Kim Harms & Joe Hooper
Darkness fell upon campus a little earlier than usual today as the college bore witness to a total solar eclipse, the first such event to occur in the Kansas City area since the early 1800s. Organizers and onlookers alike were delighted to catch a brief glimpse of the rare solar event from Commons Courtyard and Chiller Hill before Mother Nature spoiled the view.
The eclipse’s path of totality was 70 miles wide and crossed through 14 different states. The college celebrated the event with a variety of celestial-themed foods including Moon Pies, SunChips and “eclipse cookies,” along with distributing eclipse glasses to ensure safe viewing.
Doug Patterson, an astronomy professor at the college, hosted nearly 100 people to view the eclipse from his home just outside of Higginsville, Missouri
. Patterson was delighted to find the weather cooperating with his viewing.
“We had crystal skies here, we had totality and everything,” Patterson said. “We had two minutes and ten seconds of totality. I tell you what, it seemed like two seconds. You think, oh, two minutes, that’s a long time. It’s a long time if you’re waiting for your leftovers in your microwave.”
According to Patterson, the last solar eclipse in this area happened over two centuries ago. For many, the solar eclipse was a once-in-a-lifetime event.
“The last eclipse that went all the way across our country was back in 1918,” Patterson said. “The last eclipse that passed through the Kansas City area was 1806. This is an event for those of us in the Kansas City area that truly is a once in an every-other lifetime event, it’s incredible to be able to experience this.”
Not all who set out to see the rare solar event were lucky enough to see the eclipse in its totality. Shortly before the event peaked at 1:08 p.m., a dense blanket of clouds wandered just far enough to the northeast to block the view of those watching from the college.
Franco Aguilar, a student at the college, watched the eclipse from campus. One of Aguilar’s classes let out early for the special occasion.
“I was expecting to get a more clear view of [the eclipse], but instead [the sky] was cloudy,” Aguilar said. “[The eclipse] was a once-in-a-lifetime experience. I’m still a little disappointed the sky wasn’t as clear.”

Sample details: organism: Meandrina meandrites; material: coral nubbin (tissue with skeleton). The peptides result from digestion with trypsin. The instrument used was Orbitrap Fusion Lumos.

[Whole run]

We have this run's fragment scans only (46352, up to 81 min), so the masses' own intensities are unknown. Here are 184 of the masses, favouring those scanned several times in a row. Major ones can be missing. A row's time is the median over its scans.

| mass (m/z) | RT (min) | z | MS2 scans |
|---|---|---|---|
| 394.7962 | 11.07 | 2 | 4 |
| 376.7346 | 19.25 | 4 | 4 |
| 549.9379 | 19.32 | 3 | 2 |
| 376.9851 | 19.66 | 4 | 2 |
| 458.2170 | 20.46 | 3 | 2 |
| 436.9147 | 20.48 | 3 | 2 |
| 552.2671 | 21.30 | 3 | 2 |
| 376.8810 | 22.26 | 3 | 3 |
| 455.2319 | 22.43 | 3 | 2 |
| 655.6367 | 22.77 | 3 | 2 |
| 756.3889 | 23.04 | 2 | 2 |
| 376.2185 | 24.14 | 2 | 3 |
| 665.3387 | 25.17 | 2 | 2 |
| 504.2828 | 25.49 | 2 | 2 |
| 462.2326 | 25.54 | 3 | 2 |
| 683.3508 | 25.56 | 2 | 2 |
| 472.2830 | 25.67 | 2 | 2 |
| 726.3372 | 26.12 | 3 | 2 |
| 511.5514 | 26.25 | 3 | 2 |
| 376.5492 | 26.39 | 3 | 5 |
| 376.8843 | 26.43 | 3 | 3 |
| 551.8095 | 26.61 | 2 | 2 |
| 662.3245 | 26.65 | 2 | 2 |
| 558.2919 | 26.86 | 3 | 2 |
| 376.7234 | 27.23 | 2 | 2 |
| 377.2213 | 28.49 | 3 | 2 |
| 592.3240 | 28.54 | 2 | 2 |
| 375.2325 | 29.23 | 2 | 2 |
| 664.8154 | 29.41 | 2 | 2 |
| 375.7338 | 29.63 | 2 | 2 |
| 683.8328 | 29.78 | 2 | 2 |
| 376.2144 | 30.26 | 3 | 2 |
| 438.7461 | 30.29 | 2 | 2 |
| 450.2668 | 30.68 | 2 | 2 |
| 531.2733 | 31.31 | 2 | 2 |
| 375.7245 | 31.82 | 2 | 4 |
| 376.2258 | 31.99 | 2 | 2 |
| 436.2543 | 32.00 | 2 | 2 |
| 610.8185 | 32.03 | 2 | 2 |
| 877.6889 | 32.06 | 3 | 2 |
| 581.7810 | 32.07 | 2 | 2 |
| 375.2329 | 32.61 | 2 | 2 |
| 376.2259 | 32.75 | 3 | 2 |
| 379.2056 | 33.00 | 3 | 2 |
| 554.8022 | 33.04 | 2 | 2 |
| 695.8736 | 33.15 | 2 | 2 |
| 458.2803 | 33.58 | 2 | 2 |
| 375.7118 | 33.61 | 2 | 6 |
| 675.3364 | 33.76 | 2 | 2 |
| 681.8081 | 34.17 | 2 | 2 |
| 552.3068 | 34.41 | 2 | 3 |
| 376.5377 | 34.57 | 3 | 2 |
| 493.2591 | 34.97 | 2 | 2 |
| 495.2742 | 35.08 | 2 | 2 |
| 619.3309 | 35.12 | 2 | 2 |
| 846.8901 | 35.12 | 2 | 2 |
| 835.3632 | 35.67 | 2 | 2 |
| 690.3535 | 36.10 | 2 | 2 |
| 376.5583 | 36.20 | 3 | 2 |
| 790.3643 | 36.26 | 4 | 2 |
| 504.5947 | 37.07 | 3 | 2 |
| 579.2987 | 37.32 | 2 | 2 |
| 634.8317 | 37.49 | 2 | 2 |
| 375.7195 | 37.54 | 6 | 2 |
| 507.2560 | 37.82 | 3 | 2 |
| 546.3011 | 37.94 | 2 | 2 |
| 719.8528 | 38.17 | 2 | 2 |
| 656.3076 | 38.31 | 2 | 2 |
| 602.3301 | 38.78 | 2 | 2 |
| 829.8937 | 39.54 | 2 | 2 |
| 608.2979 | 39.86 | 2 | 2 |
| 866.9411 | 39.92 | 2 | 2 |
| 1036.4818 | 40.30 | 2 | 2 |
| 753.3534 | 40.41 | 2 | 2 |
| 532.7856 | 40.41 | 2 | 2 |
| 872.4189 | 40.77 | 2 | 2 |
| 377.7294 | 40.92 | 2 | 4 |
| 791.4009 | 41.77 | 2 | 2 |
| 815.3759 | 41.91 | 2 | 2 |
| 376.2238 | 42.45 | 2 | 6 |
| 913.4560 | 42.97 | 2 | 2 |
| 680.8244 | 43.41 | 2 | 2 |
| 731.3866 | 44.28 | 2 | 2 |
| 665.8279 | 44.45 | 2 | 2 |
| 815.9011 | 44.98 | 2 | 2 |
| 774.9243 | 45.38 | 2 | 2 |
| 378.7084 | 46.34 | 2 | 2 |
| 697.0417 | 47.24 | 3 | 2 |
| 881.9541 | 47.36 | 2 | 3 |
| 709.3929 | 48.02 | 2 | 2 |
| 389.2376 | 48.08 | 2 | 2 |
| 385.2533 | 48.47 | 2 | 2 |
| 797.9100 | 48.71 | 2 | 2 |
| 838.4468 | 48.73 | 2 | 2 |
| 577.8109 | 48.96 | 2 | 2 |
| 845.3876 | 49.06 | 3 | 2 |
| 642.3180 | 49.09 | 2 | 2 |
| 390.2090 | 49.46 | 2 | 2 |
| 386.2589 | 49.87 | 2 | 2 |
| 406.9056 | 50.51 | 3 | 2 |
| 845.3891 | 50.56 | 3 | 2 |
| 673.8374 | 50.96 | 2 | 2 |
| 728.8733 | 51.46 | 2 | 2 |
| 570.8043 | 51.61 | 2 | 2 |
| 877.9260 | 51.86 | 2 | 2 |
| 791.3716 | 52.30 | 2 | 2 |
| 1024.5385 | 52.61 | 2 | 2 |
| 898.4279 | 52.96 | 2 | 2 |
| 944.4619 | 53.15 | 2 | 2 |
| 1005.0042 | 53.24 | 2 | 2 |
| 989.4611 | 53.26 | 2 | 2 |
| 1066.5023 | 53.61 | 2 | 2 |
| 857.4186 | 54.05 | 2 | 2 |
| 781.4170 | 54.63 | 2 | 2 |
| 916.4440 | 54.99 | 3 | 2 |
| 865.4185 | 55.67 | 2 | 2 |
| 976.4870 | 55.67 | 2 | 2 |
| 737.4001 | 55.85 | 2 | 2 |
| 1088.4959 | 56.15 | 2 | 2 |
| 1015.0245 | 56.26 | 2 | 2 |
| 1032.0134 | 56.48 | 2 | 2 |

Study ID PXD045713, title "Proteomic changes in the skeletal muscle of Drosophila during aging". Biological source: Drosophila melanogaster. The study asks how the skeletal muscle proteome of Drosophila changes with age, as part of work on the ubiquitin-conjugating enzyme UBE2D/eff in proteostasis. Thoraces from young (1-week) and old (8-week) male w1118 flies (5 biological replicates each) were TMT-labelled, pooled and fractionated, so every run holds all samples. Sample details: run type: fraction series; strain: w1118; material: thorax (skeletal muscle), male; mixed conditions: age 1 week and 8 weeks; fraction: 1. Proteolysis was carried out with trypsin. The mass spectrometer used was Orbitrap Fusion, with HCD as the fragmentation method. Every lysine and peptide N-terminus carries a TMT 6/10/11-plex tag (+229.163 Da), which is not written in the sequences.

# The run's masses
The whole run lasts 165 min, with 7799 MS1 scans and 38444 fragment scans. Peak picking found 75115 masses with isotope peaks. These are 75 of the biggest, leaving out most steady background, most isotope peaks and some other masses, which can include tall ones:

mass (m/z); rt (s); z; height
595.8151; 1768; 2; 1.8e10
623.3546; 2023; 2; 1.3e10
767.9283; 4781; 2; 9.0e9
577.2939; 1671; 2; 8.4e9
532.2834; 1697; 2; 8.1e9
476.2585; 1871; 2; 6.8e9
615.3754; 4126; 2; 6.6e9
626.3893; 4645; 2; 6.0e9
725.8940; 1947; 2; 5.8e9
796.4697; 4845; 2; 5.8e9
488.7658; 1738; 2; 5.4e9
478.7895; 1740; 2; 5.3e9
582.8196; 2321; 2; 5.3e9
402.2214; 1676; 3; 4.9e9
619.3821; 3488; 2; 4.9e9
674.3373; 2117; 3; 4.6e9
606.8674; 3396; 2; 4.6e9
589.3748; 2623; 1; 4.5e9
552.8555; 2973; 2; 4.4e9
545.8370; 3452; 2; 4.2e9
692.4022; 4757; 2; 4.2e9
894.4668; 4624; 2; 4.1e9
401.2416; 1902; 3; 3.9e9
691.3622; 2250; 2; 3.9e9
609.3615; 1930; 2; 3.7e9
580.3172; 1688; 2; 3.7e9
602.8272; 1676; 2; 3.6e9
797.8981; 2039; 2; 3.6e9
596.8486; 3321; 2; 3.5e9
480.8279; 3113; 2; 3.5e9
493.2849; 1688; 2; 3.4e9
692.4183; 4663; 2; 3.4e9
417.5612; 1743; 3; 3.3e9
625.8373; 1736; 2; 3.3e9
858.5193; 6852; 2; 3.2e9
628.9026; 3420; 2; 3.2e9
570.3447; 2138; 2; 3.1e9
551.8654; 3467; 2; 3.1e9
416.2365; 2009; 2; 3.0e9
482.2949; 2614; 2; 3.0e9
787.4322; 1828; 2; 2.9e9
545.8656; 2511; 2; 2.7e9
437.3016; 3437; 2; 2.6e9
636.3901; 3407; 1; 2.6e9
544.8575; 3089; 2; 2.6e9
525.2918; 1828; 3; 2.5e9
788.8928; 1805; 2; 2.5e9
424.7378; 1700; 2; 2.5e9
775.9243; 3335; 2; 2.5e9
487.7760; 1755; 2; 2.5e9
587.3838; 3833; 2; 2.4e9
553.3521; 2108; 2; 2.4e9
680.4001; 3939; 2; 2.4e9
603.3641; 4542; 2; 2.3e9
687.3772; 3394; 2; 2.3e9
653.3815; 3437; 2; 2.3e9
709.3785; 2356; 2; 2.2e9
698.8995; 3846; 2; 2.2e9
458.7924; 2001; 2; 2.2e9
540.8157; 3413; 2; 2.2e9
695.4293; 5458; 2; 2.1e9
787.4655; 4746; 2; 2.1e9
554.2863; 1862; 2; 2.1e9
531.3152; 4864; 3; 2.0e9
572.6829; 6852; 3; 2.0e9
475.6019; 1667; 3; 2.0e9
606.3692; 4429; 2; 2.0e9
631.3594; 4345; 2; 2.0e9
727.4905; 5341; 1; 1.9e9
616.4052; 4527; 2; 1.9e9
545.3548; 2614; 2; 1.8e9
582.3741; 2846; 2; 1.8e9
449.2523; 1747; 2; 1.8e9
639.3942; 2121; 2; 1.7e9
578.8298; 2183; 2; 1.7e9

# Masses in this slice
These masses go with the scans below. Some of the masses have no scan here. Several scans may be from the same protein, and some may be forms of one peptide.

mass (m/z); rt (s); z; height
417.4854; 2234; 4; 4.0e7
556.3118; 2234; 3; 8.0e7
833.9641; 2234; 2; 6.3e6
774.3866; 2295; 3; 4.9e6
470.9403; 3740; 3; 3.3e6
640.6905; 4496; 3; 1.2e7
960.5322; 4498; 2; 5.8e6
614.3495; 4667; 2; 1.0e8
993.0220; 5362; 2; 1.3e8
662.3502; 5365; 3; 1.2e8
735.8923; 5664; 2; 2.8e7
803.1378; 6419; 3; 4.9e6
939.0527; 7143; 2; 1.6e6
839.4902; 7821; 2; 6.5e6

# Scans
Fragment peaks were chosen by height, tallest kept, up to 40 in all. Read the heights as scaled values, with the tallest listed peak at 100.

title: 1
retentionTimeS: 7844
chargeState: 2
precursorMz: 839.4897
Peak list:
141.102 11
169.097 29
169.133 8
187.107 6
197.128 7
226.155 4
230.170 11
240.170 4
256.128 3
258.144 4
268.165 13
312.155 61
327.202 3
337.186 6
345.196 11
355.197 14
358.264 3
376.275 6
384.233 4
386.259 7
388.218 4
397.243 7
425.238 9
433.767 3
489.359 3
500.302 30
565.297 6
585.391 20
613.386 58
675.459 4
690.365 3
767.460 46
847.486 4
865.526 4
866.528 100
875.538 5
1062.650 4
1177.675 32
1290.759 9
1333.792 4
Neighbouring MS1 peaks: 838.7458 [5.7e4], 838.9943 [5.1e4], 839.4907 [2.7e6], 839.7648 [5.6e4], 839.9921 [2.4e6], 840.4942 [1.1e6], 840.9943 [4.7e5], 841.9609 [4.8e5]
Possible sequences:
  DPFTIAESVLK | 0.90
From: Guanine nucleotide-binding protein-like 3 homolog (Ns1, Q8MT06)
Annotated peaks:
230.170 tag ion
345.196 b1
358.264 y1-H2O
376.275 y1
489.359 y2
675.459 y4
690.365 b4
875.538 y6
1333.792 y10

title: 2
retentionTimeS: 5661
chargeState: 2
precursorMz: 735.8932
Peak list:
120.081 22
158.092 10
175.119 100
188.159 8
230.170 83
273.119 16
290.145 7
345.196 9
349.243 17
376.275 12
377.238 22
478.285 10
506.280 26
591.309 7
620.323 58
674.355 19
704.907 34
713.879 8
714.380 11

Student Dejunae Cole chose to watch the eclipse on TV. Cole prepared for the eclipse by keeping track of time.
“I knew I was going to watch [the eclipse] on the news, so I made sure to set a timer on my phone,” Cole said.
Cole had high expectations for the eclipse due to all of the hype. Unfortunately, those expectations were not met.
“I thought [the eclipse] was going to be where I can’t see anything, and that did not happen,” Cole said. “Truthfully, I think it was overhyped. I thought it was going to be life-changing.”
Those in the Kansas City area who were let down and hoping for another chance to see a total solar eclipse are, for the most part, out of luck. According to timeanddate.com, it takes an average of 375 years for a total solar eclipse to happen in the same location.
Partial solar eclipses, however, are far more common. The next partial solar eclipse to cross the region will do so in less than seven years.
“The next time we’ll get to experience something close to this area is April 8, 2024,” Patterson said. “It’s going to be partial here, but totality will pass just to the east of us. I’m already starting to lay plans to be in Indianapolis that day.”
If you are interested in learning more about the solar eclipse or the college’s astronomy department, visit the JCCC Astronomy Fa
cebook page at facebook.com/jccc.astronomy or their department page at blogs.jccc.edu/astronomy.
Managing editor Joe Hooper contributed to this report